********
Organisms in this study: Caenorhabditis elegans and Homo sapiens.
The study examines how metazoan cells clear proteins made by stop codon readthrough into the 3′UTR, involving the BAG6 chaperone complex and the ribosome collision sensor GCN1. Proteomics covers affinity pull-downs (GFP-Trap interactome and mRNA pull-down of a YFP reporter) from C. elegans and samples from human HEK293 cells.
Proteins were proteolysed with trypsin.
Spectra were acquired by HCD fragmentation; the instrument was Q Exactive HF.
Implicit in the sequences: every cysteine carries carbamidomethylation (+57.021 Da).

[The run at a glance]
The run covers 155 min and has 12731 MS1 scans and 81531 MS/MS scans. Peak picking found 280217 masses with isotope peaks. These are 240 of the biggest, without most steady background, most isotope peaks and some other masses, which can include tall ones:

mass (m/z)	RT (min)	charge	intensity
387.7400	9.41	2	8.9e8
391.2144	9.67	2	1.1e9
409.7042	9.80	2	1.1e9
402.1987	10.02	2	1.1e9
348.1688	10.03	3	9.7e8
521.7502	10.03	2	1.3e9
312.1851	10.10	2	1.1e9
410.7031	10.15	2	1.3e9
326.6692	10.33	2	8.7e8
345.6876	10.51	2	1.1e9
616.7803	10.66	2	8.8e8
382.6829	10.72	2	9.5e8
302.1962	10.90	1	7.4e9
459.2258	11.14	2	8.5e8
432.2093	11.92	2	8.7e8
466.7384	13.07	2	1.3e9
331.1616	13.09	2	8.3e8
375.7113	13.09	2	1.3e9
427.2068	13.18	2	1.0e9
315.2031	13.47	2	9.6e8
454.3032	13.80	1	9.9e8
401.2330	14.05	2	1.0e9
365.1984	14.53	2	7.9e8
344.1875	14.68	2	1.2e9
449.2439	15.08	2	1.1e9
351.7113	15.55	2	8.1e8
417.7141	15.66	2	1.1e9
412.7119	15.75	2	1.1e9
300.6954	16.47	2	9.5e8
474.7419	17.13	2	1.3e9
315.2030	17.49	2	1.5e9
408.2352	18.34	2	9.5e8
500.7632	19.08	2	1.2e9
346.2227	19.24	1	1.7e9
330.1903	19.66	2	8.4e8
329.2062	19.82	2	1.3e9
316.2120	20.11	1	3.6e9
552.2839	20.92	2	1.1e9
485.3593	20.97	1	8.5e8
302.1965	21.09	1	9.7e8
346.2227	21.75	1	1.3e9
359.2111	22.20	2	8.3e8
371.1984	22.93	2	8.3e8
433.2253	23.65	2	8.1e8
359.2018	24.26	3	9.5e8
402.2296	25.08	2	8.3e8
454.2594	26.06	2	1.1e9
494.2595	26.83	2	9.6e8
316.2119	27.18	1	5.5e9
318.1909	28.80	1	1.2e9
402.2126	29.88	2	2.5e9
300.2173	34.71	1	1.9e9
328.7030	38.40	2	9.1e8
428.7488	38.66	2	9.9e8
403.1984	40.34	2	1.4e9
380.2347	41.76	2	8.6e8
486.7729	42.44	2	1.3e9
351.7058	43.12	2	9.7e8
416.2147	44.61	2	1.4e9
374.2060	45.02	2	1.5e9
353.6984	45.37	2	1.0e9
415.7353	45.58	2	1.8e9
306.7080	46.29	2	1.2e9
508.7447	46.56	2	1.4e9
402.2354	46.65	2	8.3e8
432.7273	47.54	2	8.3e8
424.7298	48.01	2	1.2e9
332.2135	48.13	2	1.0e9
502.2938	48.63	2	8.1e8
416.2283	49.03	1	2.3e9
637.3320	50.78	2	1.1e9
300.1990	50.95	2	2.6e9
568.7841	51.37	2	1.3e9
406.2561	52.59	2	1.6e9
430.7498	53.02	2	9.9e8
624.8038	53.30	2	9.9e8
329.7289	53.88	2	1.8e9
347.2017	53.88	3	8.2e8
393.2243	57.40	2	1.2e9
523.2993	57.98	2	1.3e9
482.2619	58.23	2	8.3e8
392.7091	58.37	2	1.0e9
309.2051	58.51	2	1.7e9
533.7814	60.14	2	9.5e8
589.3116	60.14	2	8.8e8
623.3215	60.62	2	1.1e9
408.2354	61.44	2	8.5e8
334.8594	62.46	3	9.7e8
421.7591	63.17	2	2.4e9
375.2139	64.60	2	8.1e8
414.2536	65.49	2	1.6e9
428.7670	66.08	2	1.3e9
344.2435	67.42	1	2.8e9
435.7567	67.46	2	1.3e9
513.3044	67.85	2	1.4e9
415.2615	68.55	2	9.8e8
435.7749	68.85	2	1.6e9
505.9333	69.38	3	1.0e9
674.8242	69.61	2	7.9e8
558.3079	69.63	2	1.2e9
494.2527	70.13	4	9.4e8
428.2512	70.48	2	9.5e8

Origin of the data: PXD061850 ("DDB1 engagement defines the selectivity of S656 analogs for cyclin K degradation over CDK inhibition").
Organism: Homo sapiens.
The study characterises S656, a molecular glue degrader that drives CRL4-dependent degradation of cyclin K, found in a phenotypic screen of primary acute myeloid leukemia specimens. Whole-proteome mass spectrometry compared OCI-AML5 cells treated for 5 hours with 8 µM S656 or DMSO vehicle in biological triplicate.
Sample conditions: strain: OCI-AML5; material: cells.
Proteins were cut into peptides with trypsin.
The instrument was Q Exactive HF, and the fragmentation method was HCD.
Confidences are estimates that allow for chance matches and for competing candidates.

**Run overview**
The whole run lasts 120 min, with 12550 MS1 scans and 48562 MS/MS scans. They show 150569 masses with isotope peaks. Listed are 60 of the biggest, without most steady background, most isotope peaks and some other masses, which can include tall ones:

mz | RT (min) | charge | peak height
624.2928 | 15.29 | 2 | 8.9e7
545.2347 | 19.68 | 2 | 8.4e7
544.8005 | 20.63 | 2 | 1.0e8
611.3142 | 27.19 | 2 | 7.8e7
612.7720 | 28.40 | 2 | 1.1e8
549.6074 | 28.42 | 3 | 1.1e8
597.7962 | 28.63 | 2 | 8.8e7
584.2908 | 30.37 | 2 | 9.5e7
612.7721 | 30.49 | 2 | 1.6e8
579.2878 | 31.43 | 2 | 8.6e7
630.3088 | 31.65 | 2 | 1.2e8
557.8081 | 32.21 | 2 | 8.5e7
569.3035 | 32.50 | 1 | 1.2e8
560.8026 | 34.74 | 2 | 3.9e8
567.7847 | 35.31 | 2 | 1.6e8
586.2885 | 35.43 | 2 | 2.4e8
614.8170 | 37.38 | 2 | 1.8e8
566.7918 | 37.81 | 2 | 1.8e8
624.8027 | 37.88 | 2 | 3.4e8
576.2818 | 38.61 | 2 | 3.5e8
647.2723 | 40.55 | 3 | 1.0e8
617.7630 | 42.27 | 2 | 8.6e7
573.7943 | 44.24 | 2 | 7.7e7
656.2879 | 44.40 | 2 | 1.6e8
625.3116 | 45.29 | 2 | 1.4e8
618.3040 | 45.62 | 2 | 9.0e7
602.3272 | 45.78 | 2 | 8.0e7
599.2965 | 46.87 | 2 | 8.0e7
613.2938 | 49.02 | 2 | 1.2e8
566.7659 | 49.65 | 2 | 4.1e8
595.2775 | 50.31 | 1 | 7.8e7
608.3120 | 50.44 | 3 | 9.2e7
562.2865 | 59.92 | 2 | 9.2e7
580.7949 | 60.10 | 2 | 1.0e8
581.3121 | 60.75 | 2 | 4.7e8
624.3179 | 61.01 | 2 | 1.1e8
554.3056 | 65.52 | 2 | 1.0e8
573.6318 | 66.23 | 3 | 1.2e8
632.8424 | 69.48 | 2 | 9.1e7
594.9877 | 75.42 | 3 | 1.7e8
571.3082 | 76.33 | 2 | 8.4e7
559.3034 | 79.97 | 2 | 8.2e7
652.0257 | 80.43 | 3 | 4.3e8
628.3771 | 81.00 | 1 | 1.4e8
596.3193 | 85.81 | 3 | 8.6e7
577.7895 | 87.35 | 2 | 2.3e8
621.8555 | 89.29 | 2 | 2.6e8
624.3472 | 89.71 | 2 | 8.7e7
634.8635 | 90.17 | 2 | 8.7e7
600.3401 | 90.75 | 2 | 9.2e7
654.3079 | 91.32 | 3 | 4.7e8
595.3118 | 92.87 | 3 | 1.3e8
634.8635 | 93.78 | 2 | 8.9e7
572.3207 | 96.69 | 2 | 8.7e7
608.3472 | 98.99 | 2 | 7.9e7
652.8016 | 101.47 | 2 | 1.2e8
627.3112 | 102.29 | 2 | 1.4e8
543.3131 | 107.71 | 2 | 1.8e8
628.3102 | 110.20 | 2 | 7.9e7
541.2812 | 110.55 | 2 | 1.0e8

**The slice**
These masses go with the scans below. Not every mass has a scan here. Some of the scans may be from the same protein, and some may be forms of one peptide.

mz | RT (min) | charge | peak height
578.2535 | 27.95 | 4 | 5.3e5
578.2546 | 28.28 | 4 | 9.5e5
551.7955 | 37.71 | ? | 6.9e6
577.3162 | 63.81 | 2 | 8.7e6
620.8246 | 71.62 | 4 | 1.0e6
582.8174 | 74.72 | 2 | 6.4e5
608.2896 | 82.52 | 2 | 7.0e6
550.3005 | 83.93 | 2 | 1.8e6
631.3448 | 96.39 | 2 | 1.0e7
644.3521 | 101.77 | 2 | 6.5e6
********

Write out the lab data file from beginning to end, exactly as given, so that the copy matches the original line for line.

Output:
Organisms in this study: Caenorhabditis elegans and Homo sapiens.
The study examines how metazoan cells clear proteins made by stop codon readthrough into the 3′UTR, involving the BAG6 chaperone complex and the ribosome collision sensor GCN1. Proteomics covers affinity pull-downs (GFP-Trap interactome and mRNA pull-down of a YFP reporter) from C. elegans and samples from human HEK293 cells.
Proteins were proteolysed with trypsin.
Spectra were acquired by HCD fragmentation; the instrument was Q Exactive HF.
Implicit in the sequences: every cysteine carries carbamidomethylation (+57.021 Da).

[The run at a glance]
The run covers 155 min and has 12731 MS1 scans and 81531 MS/MS scans. Peak picking found 280217 masses with isotope peaks. These are 240 of the biggest, without most steady background, most isotope peaks and some other masses, which can include tall ones:

mass (m/z)	RT (min)	charge	intensity
387.7400	9.41	2	8.9e8
391.2144	9.67	2	1.1e9
409.7042	9.80	2	1.1e9
402.1987	10.02	2	1.1e9
348.1688	10.03	3	9.7e8
521.7502	10.03	2	1.3e9
312.1851	10.10	2	1.1e9
410.7031	10.15	2	1.3e9
326.6692	10.33	2	8.7e8
345.6876	10.51	2	1.1e9
616.7803	10.66	2	8.8e8
382.6829	10.72	2	9.5e8
302.1962	10.90	1	7.4e9
459.2258	11.14	2	8.5e8
432.2093	11.92	2	8.7e8
466.7384	13.07	2	1.3e9
331.1616	13.09	2	8.3e8
375.7113	13.09	2	1.3e9
427.2068	13.18	2	1.0e9
315.2031	13.47	2	9.6e8
454.3032	13.80	1	9.9e8
401.2330	14.05	2	1.0e9
365.1984	14.53	2	7.9e8
344.1875	14.68	2	1.2e9
449.2439	15.08	2	1.1e9
351.7113	15.55	2	8.1e8
417.7141	15.66	2	1.1e9
412.7119	15.75	2	1.1e9
300.6954	16.47	2	9.5e8
474.7419	17.13	2	1.3e9
315.2030	17.49	2	1.5e9
408.2352	18.34	2	9.5e8
500.7632	19.08	2	1.2e9
346.2227	19.24	1	1.7e9
330.1903	19.66	2	8.4e8
329.2062	19.82	2	1.3e9
316.2120	20.11	1	3.6e9
552.2839	20.92	2	1.1e9
485.3593	20.97	1	8.5e8
302.1965	21.09	1	9.7e8
346.2227	21.75	1	1.3e9
359.2111	22.20	2	8.3e8
371.1984	22.93	2	8.3e8
433.2253	23.65	2	8.1e8
359.2018	24.26	3	9.5e8
402.2296	25.08	2	8.3e8
454.2594	26.06	2	1.1e9
494.2595	26.83	2	9.6e8
316.2119	27.18	1	5.5e9
318.1909	28.80	1	1.2e9
402.2126	29.88	2	2.5e9
300.2173	34.71	1	1.9e9
328.7030	38.40	2	9.1e8
428.7488	38.66	2	9.9e8
403.1984	40.34	2	1.4e9
380.2347	41.76	2	8.6e8
486.7729	42.44	2	1.3e9
351.7058	43.12	2	9.7e8
416.2147	44.61	2	1.4e9
374.2060	45.02	2	1.5e9
353.6984	45.37	2	1.0e9
415.7353	45.58	2	1.8e9
306.7080	46.29	2	1.2e9
508.7447	46.56	2	1.4e9
402.2354	46.65	2	8.3e8
432.7273	47.54	2	8.3e8
424.7298	48.01	2	1.2e9
332.2135	48.13	2	1.0e9
502.2938	48.63	2	8.1e8
416.2283	49.03	1	2.3e9
637.3320	50.78	2	1.1e9
300.1990	50.95	2	2.6e9
568.7841	51.37	2	1.3e9
406.2561	52.59	2	1.6e9
430.7498	53.02	2	9.9e8
624.8038	53.30	2	9.9e8
329.7289	53.88	2	1.8e9
347.2017	53.88	3	8.2e8
393.2243	57.40	2	1.2e9
523.2993	57.98	2	1.3e9
482.2619	58.23	2	8.3e8
392.7091	58.37	2	1.0e9
309.2051	58.51	2	1.7e9
533.7814	60.14	2	9.5e8
589.3116	60.14	2	8.8e8
623.3215	60.62	2	1.1e9
408.2354	61.44	2	8.5e8
334.8594	62.46	3	9.7e8
421.7591	63.17	2	2.4e9
375.2139	64.60	2	8.1e8
414.2536	65.49	2	1.6e9
428.7670	66.08	2	1.3e9
344.2435	67.42	1	2.8e9
435.7567	67.46	2	1.3e9
513.3044	67.85	2	1.4e9
415.2615	68.55	2	9.8e8
435.7749	68.85	2	1.6e9
505.9333	69.38	3	1.0e9
674.8242	69.61	2	7.9e8
558.3079	69.63	2	1.2e9
494.2527	70.13	4	9.4e8
428.2512	70.48	2	9.5e8

Origin of the data: PXD061850 ("DDB1 engagement defines the selectivity of S656 analogs for cyclin K degradation over CDK inhibition").
Organism: Homo sapiens.
The study characterises S656, a molecular glue degrader that drives CRL4-dependent degradation of cyclin K, found in a phenotypic screen of primary acute myeloid leukemia specimens. Whole-proteome mass spectrometry compared OCI-AML5 cells treated for 5 hours with 8 µM S656 or DMSO vehicle in biological triplicate.
Sample conditions: strain: OCI-AML5; material: cells.
Proteins were cut into peptides with trypsin.
The instrument was Q Exactive HF, and the fragmentation method was HCD.
Confidences are estimates that allow for chance matches and for competing candidates.

**Run overview**
The whole run lasts 120 min, with 12550 MS1 scans and 48562 MS/MS scans. They show 150569 masses with isotope peaks. Listed are 60 of the biggest, without most steady background, most isotope peaks and some other masses, which can include tall ones:

mz | RT (min) | charge | peak height
624.2928 | 15.29 | 2 | 8.9e7
545.2347 | 19.68 | 2 | 8.4e7
544.8005 | 20.63 | 2 | 1.0e8
611.3142 | 27.19 | 2 | 7.8e7
612.7720 | 28.40 | 2 | 1.1e8
549.6074 | 28.42 | 3 | 1.1e8
597.7962 | 28.63 | 2 | 8.8e7
584.2908 | 30.37 | 2 | 9.5e7
612.7721 | 30.49 | 2 | 1.6e8
579.2878 | 31.43 | 2 | 8.6e7
630.3088 | 31.65 | 2 | 1.2e8
557.8081 | 32.21 | 2 | 8.5e7
569.3035 | 32.50 | 1 | 1.2e8
560.8026 | 34.74 | 2 | 3.9e8
567.7847 | 35.31 | 2 | 1.6e8
586.2885 | 35.43 | 2 | 2.4e8
614.8170 | 37.38 | 2 | 1.8e8
566.7918 | 37.81 | 2 | 1.8e8
624.8027 | 37.88 | 2 | 3.4e8
576.2818 | 38.61 | 2 | 3.5e8
647.2723 | 40.55 | 3 | 1.0e8
617.7630 | 42.27 | 2 | 8.6e7
573.7943 | 44.24 | 2 | 7.7e7
656.2879 | 44.40 | 2 | 1.6e8
625.3116 | 45.29 | 2 | 1.4e8
618.3040 | 45.62 | 2 | 9.0e7
602.3272 | 45.78 | 2 | 8.0e7
599.2965 | 46.87 | 2 | 8.0e7
613.2938 | 49.02 | 2 | 1.2e8
566.7659 | 49.65 | 2 | 4.1e8
595.2775 | 50.31 | 1 | 7.8e7
608.3120 | 50.44 | 3 | 9.2e7
562.2865 | 59.92 | 2 | 9.2e7
580.7949 | 60.10 | 2 | 1.0e8
581.3121 | 60.75 | 2 | 4.7e8
624.3179 | 61.01 | 2 | 1.1e8
554.3056 | 65.52 | 2 | 1.0e8
573.6318 | 66.23 | 3 | 1.2e8
632.8424 | 69.48 | 2 | 9.1e7
594.9877 | 75.42 | 3 | 1.7e8
571.3082 | 76.33 | 2 | 8.4e7
559.3034 | 79.97 | 2 | 8.2e7
652.0257 | 80.43 | 3 | 4.3e8
628.3771 | 81.00 | 1 | 1.4e8
596.3193 | 85.81 | 3 | 8.6e7
577.7895 | 87.35 | 2 | 2.3e8
621.8555 | 89.29 | 2 | 2.6e8
624.3472 | 89.71 | 2 | 8.7e7
634.8635 | 90.17 | 2 | 8.7e7
600.3401 | 90.75 | 2 | 9.2e7
654.3079 | 91.32 | 3 | 4.7e8
595.3118 | 92.87 | 3 | 1.3e8
634.8635 | 93.78 | 2 | 8.9e7
572.3207 | 96.69 | 2 | 8.7e7
608.3472 | 98.99 | 2 | 7.9e7
652.8016 | 101.47 | 2 | 1.2e8
627.3112 | 102.29 | 2 | 1.4e8
543.3131 | 107.71 | 2 | 1.8e8
628.3102 | 110.20 | 2 | 7.9e7
541.2812 | 110.55 | 2 | 1.0e8

**The slice**
These masses go with the scans below. Not every mass has a scan here. Some of the scans may be from the same protein, and some may be forms of one peptide.

mz | RT (min) | charge | peak height
578.2535 | 27.95 | 4 | 5.3e5
578.2546 | 28.28 | 4 | 9.5e5
551.7955 | 37.71 | ? | 6.9e6
577.3162 | 63.81 | 2 | 8.7e6
620.8246 | 71.62 | 4 | 1.0e6
582.8174 | 74.72 | 2 | 6.4e5
608.2896 | 82.52 | 2 | 7.0e6
550.3005 | 83.93 | 2 | 1.8e6
631.3448 | 96.39 | 2 | 1.0e7
644.3521 | 101.77 | 2 | 6.5e6